Flag detail was conducted by Boy Scout Troop 683.
By J.K. YAMAMOTO, Rafu Staff Writer
GARDENA — “Alternative Facts” — those used to justify the incarceration of Japanese Americans during World War II and those making headlines today — were the theme of a film screening and panel discussion at the 2019 Day of Remembrance program held Feb. 23 at the Gardena Valley Japanese Cultural Institute.
The program opened with flag detail by Boy Scout Troop 683, a welcome by GVJCI Program Manager Nicole Sato, and a spoken-word piece by Kyle Toyama.
Alvin Takamori of GVJCI served as emcee.
Alvin Takamori, GVJCI board member, served as emcee. He noted that under Executive Order 9066, signed by President Franklin Roosevelt on Feb. 19, 1942, Japanese Americans on the West Coast were deprived of their freedom, livelihoods and property without charge or trial.
“How did this happen? The Commission on Wartime Relocation and Internment of Civilians blamed race prejudice, war hysteria, and a failure of political leadership,” he said. “… At the time there were headlines saying immigrants who worked for cheap wages were taking away American jobs. Does that sound familiar? This argument resulted in 1908’s Gentleman’s Agreement between Japan and United States putting limits on the emigration of male Japanese laborers …
“There were other headlines warning of the horrors posed by these immigrants. Hordes of them are coming into this country and they breed like rabbits. They don’t speak English. They’ll never assimilate. In 1913, the Alien Land Law prohibited non-citizen Asians from buying land … Despite these efforts to discourage immigrants, fears of Japanese takeover persisted and led to a complete travel ban on immigration from Japan in 1924 …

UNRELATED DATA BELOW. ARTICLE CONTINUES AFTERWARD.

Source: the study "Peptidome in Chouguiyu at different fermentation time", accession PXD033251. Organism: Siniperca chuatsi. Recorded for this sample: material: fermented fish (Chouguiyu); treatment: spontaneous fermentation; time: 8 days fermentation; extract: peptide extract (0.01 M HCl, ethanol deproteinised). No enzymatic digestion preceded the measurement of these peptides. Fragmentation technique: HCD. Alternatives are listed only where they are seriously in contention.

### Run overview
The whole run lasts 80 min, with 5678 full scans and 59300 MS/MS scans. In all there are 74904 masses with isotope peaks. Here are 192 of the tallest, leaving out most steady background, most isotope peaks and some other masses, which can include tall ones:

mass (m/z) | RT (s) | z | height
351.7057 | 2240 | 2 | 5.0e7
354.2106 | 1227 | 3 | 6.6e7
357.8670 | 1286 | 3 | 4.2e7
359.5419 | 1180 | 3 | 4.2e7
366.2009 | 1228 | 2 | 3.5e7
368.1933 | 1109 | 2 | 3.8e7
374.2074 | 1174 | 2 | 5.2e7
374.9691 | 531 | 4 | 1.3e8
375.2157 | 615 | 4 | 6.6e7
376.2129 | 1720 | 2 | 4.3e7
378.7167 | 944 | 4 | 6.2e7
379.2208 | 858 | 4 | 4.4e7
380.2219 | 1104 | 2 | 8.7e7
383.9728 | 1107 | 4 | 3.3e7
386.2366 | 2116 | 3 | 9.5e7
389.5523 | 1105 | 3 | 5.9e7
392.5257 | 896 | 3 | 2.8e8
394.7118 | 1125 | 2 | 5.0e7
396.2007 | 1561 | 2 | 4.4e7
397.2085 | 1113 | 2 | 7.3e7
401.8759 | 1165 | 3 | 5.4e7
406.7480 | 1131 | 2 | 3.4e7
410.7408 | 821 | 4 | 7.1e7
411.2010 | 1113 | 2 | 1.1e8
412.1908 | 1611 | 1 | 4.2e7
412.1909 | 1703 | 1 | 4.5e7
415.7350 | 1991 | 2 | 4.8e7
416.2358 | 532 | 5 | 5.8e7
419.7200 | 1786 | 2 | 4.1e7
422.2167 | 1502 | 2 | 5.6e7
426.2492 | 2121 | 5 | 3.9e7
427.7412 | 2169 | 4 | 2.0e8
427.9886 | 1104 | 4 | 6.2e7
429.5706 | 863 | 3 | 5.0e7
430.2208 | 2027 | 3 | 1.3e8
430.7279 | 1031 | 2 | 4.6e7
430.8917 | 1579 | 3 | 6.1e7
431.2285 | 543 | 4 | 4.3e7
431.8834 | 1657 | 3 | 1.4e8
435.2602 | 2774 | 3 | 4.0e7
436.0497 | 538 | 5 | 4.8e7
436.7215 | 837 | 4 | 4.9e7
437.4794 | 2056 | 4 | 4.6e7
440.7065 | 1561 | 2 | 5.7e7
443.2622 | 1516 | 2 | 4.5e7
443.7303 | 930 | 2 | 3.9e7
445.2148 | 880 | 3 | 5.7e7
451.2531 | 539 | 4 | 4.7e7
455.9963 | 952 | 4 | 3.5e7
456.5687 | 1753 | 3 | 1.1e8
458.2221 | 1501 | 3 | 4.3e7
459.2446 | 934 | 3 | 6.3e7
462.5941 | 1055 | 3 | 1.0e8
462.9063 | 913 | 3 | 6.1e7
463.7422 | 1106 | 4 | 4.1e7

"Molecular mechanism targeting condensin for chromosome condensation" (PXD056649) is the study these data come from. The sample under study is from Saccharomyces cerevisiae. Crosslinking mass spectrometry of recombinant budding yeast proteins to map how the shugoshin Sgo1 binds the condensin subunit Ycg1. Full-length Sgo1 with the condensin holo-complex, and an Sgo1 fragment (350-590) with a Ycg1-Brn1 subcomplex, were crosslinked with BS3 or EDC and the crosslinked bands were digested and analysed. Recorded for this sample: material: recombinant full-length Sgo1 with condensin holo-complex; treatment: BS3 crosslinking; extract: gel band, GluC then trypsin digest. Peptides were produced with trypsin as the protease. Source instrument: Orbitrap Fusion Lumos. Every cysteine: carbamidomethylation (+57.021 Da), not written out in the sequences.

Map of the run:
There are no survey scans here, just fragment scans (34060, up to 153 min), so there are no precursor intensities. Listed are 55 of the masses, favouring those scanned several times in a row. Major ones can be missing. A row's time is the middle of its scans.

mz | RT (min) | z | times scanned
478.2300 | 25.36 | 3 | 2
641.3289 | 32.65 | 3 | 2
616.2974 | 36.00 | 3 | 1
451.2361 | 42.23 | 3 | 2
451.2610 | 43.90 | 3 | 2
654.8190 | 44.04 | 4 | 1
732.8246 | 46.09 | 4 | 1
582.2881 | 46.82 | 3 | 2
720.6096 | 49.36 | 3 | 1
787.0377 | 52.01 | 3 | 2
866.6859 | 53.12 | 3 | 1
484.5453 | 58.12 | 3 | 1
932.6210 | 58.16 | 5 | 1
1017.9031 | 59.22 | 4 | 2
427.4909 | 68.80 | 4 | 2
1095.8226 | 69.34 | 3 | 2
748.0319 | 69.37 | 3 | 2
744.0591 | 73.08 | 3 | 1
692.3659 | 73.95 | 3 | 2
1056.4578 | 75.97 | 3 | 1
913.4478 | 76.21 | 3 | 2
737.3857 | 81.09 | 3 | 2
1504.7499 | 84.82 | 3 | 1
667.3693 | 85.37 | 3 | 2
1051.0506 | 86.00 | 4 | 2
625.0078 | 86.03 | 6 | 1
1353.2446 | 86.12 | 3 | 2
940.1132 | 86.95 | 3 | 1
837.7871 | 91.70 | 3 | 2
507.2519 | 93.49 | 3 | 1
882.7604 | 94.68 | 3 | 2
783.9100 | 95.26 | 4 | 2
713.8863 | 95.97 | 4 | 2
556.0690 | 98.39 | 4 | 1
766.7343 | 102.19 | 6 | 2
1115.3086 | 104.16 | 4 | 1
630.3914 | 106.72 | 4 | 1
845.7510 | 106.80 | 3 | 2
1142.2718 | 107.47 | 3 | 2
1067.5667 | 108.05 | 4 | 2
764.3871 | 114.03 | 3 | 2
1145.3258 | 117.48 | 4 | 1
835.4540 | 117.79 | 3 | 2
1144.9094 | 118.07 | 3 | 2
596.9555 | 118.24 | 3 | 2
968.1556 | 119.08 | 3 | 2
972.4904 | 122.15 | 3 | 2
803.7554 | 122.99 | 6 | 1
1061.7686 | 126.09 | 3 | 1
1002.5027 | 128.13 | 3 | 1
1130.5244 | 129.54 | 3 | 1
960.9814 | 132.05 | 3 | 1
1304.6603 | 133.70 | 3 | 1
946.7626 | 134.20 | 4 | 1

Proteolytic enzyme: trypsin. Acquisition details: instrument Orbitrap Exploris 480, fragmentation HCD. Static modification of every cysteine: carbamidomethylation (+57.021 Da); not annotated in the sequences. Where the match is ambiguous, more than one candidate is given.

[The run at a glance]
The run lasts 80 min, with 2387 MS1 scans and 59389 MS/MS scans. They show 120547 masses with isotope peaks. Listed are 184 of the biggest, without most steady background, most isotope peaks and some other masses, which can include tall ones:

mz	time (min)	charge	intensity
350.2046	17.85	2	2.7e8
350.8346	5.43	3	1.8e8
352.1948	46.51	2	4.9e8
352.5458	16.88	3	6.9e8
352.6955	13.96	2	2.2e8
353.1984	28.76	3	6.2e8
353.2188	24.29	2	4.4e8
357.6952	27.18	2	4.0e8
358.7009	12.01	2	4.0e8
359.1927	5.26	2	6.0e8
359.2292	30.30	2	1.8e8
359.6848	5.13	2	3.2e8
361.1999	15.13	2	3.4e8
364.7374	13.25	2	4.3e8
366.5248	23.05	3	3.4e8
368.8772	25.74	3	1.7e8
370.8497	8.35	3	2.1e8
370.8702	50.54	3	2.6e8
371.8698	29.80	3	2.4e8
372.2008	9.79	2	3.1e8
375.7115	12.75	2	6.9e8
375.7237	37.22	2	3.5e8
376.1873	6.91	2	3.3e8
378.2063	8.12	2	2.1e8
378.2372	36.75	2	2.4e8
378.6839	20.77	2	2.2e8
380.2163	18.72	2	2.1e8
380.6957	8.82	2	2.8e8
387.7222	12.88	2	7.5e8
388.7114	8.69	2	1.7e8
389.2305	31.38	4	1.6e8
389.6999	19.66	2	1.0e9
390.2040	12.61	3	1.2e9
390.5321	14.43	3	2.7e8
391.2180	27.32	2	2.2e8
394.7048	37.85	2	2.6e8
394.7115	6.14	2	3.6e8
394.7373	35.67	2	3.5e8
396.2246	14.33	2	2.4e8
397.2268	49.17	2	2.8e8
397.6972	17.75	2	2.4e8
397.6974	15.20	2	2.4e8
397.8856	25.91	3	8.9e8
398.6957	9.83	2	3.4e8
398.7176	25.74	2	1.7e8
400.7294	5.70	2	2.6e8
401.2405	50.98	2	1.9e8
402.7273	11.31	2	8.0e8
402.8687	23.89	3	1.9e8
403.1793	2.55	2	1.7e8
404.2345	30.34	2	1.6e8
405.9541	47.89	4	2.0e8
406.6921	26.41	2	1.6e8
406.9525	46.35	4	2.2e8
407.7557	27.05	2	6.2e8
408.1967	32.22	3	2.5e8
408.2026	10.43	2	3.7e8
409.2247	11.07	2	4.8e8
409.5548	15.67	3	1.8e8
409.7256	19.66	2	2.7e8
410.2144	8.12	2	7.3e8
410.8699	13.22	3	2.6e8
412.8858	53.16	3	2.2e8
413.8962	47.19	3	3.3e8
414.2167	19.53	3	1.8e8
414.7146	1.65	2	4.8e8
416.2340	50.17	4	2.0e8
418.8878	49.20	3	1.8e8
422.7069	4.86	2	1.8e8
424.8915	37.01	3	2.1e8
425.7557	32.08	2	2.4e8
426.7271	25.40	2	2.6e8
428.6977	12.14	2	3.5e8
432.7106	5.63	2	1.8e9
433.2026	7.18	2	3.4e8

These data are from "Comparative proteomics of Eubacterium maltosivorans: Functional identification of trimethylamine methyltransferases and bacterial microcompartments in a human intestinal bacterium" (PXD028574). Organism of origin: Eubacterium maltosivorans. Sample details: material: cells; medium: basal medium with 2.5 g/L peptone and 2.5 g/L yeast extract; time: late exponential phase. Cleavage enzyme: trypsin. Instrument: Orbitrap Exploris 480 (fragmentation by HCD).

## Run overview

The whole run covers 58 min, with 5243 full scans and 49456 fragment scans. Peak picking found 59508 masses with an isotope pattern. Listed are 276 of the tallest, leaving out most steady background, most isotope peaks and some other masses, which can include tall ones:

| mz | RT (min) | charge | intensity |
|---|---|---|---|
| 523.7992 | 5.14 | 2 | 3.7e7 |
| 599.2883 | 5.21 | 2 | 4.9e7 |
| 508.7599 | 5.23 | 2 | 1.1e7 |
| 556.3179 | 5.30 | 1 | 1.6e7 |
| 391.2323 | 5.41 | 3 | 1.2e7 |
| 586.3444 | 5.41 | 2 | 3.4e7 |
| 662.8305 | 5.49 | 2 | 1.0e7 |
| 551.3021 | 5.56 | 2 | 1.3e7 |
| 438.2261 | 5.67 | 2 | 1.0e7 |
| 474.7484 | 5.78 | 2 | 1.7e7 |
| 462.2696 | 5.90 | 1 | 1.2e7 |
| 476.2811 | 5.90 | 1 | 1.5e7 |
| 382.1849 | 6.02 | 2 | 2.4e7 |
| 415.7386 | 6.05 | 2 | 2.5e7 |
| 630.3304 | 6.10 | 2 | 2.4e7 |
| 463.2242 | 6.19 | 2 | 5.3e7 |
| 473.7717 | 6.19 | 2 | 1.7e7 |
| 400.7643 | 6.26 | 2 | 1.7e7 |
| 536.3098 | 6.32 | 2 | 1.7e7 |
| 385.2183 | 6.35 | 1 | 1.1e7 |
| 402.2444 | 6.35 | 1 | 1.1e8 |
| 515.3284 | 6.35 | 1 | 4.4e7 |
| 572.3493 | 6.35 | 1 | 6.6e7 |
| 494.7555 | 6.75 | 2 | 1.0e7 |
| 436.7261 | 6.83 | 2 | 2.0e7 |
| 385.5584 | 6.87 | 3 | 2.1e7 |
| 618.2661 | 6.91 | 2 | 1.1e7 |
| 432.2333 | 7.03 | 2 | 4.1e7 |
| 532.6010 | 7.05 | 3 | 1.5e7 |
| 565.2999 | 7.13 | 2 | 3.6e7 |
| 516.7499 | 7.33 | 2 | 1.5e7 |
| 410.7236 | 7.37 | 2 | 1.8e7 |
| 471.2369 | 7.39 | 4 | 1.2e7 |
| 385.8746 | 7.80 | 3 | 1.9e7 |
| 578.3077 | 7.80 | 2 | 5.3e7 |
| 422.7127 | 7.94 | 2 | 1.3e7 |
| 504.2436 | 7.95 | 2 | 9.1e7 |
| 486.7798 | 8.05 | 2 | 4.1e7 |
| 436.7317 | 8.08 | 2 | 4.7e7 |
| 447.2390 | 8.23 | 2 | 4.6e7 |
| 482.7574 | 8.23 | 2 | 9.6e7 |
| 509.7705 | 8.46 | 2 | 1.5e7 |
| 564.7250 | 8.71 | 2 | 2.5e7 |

Spoken-word artist Kyle Toyama.
“After Pearl Harbor, The FBI immediately seized community leaders, business leaders, religious leaders, teachers, and any others among the Nikkei population they regarded as potentially dangerous. These people were ripped away from their families. They were left not knowing where their loved ones were taken or what had happened at them.
“At the time it was said the Japanese, immigrants and Americans alike, were dangerous. They were sneaky. They couldn’t be trusted. They were bad people. Many of them were thought to be spies and saboteurs. In the event of a Japanese invasion, they would turn on America. This was a national emergency. There wasn’t time to sort through and determine who was good, who was bad. So in the interest of national security, for the safety of the country, anyone of Japanese ancestry needed to be locked up.
“To this day, as we’ve seen in a recent letter to The Los Angeles Times, there are people who still believe the Nikkei were a threat … and that their imprisonment was justified. The problem is it was all fake news. Not only was the danger posed by Nikkei a lie … but worse yet, the U.S. government knew these accusations were false and tried to cover it up.
“We know this with the hindsight of history and through the heroic efforts of some very determined individuals. Thanks to them, we have proof that led to an apology and redress and reparations.”
“The Lies of E.O. 9066”
San Francisco filmmaker Jon Osaki.
Filmmaker Jon Osaki, executive director of the Japanese Community Youth Council in San Francisco, was on hand to introduce his latest documentary, “Alternative Facts: The Lies of Executive Order 9066.” He had to catch a plane right after his speech because there was another screening that evening at the “Films of Remembrance” program in San Francisco Japantown.
Osaki started with news that shocked some in the audience. “Some of you may have heard that my friend and the only Japanese American elected official in San Francisco, Public Defender Jeff Adachi, passed away very suddenly last night. I think it’s appropriate to reflect on Jeff for a moment while making this introduction for a couple of reasons …